Montana DEQ holds Hecla mining in violation of state’s “bad actor” law

Public agencies have spent at estimated $74 million for water treatment, such as these ponds, at the Zortman-Landusky Mines. (Lange Containment Systems Inc.)

The Montana Department of Environmental Quality issued letters of violation to Hecla Mining Co. and its president, Phillips Baker, Jr., this week to say they were in violation of Montana’s “bad actor” mining laws.

The bad actor provision prohibits mining executives who ran companies that failed to complete mine reclamation work as required from starting new mining projects in the state.

The violation letters, issued Tuesday, require Hecla and Baker to take corrective action within 30 days or face enforcement measures in connection with their planned development of the Rock Creek and Montanore Mines in Montana’s Cabinet Mountains.

The DEQ’s decision was hailed by conservation groups.

“Today’s decision establishes that Hecla and Phillips Baker cannot charge ahead with damaging mining proposals in Montana’s Cabinet Mountains unless and until they deal with the toxic legacy that Baker’s former company, Pegasus Gold, left behind,” said Earthjustice attorney Katherine O’Brien.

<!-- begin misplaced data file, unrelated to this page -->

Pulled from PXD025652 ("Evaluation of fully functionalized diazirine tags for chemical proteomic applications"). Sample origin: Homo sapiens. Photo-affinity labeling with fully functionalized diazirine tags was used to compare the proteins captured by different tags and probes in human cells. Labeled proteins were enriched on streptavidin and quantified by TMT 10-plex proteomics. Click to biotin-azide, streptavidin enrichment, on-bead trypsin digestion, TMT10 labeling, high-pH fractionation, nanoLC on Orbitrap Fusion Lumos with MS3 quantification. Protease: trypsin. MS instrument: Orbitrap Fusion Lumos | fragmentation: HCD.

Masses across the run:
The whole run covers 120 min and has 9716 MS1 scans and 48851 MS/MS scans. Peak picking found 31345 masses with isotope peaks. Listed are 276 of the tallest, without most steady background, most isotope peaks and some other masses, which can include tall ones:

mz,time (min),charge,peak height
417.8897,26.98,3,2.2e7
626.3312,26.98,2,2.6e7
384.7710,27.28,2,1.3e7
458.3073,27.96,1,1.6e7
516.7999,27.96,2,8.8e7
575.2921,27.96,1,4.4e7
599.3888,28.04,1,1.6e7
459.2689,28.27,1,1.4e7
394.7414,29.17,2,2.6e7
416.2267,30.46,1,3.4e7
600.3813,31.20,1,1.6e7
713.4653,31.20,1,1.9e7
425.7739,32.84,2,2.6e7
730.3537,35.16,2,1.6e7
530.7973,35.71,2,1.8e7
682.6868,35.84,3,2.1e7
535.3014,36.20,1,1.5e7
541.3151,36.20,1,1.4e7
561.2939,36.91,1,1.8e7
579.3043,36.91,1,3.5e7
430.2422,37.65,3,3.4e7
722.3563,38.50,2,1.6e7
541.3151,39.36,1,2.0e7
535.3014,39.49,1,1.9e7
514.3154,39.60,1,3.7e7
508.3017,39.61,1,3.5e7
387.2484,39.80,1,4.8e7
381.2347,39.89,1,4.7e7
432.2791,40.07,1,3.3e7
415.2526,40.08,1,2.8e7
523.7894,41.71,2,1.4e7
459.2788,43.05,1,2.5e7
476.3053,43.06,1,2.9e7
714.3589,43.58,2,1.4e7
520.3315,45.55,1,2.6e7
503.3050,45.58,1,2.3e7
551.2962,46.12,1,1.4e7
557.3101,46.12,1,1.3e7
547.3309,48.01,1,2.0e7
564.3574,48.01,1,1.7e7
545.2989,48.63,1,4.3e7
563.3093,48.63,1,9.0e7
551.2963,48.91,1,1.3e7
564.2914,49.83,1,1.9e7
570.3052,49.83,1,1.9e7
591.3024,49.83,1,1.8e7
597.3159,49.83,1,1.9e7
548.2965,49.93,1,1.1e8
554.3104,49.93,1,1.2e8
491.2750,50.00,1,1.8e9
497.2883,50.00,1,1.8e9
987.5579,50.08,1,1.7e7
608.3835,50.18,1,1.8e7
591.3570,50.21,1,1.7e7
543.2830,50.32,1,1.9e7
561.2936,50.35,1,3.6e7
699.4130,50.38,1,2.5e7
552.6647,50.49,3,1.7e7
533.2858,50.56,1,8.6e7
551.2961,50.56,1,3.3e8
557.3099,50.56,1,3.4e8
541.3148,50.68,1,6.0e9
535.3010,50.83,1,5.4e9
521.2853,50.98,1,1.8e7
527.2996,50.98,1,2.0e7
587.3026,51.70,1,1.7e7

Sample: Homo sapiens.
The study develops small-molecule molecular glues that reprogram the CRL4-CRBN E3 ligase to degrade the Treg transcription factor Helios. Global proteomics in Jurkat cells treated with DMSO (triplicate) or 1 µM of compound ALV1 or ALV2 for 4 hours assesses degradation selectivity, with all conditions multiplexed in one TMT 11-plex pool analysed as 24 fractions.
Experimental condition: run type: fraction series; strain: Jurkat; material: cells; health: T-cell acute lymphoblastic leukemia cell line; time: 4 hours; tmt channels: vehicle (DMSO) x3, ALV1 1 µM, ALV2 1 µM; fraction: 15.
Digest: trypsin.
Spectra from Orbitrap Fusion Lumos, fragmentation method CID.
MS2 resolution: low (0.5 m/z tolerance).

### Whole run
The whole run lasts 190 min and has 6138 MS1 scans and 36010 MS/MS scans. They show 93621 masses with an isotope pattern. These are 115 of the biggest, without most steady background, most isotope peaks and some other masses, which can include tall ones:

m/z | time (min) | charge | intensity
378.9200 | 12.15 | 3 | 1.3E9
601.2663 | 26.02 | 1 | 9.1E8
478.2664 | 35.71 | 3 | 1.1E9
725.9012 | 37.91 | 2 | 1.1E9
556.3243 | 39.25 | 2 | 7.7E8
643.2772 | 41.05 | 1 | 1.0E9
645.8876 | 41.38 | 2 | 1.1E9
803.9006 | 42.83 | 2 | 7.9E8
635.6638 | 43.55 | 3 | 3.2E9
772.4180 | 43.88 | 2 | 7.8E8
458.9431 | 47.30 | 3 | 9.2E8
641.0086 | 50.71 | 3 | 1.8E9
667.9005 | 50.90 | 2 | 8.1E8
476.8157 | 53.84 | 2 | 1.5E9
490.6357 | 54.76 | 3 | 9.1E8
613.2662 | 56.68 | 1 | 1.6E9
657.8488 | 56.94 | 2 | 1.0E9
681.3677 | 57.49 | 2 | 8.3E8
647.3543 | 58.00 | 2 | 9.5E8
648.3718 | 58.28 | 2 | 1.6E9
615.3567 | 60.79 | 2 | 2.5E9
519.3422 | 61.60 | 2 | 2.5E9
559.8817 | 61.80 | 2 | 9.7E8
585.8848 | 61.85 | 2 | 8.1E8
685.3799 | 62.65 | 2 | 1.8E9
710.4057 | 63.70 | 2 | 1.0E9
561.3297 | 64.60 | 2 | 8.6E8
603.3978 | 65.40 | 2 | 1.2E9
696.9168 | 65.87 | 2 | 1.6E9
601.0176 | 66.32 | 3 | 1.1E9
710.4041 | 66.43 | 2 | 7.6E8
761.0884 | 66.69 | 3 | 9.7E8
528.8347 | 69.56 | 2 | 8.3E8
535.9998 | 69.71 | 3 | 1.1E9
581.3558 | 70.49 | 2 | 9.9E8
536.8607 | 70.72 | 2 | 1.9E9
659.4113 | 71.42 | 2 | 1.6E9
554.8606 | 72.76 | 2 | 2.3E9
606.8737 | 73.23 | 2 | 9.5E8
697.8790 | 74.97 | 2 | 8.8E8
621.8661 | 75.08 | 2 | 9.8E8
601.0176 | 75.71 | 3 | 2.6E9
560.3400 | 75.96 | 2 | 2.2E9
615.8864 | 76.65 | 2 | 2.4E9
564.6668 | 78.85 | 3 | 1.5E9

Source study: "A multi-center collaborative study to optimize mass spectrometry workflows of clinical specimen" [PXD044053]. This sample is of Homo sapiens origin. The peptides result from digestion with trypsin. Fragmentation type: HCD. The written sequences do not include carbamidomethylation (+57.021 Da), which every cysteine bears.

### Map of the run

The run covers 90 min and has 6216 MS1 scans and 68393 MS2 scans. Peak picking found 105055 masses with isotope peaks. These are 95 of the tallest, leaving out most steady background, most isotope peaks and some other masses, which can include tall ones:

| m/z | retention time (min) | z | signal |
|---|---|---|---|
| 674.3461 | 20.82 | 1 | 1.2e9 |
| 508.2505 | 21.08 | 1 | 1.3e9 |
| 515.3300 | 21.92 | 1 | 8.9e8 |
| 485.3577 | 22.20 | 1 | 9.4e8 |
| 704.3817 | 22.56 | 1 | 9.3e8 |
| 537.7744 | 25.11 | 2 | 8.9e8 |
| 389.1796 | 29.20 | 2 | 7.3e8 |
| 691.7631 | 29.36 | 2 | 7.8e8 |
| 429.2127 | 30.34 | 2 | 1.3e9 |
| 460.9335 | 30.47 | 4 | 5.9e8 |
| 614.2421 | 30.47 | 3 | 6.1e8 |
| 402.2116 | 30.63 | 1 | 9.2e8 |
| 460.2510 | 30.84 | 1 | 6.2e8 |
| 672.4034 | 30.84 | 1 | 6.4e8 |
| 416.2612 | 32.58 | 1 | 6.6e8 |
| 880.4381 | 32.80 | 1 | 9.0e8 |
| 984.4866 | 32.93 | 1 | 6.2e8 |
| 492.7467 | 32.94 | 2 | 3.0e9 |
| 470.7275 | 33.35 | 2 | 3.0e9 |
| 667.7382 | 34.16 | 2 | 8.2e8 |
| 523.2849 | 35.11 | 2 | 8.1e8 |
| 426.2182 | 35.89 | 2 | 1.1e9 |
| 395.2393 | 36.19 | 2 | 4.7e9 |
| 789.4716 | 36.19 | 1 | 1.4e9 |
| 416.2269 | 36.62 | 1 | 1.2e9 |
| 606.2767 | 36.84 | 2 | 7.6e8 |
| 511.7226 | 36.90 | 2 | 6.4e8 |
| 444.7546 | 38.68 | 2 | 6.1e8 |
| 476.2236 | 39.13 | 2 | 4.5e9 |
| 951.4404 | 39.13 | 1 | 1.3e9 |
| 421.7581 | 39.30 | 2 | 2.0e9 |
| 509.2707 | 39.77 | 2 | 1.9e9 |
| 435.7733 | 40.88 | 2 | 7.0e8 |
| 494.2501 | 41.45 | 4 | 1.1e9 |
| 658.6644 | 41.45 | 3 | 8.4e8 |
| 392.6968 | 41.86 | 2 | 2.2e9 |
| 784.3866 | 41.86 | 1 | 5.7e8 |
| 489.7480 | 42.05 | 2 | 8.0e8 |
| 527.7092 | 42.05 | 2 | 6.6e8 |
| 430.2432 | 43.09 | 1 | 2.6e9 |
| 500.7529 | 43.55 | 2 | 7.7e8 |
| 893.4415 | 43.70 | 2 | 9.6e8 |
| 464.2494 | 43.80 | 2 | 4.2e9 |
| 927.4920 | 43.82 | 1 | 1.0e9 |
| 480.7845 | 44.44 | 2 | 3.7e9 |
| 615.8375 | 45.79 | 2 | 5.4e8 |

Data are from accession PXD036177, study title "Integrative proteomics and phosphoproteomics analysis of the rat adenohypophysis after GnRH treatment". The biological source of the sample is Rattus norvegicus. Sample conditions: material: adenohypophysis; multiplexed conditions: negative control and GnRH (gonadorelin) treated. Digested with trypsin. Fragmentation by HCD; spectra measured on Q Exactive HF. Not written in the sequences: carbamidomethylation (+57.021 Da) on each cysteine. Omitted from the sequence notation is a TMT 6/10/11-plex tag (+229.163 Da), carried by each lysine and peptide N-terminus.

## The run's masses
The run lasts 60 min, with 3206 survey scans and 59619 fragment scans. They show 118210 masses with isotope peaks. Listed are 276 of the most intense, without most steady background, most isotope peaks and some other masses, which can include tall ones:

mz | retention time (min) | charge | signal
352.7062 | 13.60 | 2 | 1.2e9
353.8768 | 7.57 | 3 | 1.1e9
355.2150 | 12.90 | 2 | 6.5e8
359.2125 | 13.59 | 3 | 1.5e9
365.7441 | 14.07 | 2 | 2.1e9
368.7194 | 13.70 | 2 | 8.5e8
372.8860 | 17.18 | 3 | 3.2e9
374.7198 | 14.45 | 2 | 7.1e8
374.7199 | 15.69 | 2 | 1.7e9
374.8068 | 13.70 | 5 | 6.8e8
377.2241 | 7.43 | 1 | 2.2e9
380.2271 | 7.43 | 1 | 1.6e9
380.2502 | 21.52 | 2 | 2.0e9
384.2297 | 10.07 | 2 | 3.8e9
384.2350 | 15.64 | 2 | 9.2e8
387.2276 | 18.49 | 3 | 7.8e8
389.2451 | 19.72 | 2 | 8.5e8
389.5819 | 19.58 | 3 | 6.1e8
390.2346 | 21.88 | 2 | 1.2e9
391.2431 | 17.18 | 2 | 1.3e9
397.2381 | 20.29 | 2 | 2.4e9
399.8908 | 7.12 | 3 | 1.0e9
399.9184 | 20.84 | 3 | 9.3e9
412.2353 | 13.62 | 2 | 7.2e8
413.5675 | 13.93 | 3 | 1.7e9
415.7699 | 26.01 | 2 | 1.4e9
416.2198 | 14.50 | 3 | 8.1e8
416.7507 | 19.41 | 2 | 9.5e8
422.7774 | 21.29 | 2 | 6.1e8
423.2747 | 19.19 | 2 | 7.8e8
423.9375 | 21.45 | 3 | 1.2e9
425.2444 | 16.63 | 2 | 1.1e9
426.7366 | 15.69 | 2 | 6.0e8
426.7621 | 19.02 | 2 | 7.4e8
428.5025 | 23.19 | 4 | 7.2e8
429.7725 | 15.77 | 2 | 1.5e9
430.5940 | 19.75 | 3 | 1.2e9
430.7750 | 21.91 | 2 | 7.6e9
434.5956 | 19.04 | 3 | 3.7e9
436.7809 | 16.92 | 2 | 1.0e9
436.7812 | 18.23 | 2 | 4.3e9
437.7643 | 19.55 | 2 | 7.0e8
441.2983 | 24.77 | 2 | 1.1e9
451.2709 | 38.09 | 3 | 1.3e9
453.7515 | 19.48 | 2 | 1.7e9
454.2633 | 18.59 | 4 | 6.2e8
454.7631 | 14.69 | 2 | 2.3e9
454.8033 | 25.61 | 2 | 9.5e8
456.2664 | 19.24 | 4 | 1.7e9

Hecla has denied responsibility for Pegasus’ actions and said it would challenge the alleged violations.

Baker served as a top official for Pegasus Gold when it declared bankruptcy in 1998. In doing so, the company left behind a toxic mess at the company’s Zortman-Landusky, Beal Mountain and Basin Creek gold mines.

Defaulting on the required reclamation work forced the state to complete tens of millions of dollars in unpaid reclamation work. Public agencies have spent more than $74 million for water treatment at Zortman-Landusky alone.

The latest conflict came to light after DEQ issued an exploration license for Hecla’s proposed Rock Creek Mine and an operating permit for the Montanore Mine. Several groups informed the state agency that Baker and his new company were disqualified from mining under the state’s “bad actor” provisions.

DEQ’s violation letters advise Hecla and Baker that they may seek to comply with the bad actor laws by repaying the state for reclamation expenses at the abandoned Pegasus Mines. The state said it would consider a payment plan.

Hecla may also demonstrate that Baker and any entity under his direction will not conduct mining or exploration activities in Montana, according to DEQ.

“DEQ’s action represents just what Montana’s ‘bad actor’ laws are intended to do — protect our State’s land, water and communities from mining companies that abuse the privilege of operating in Montana.”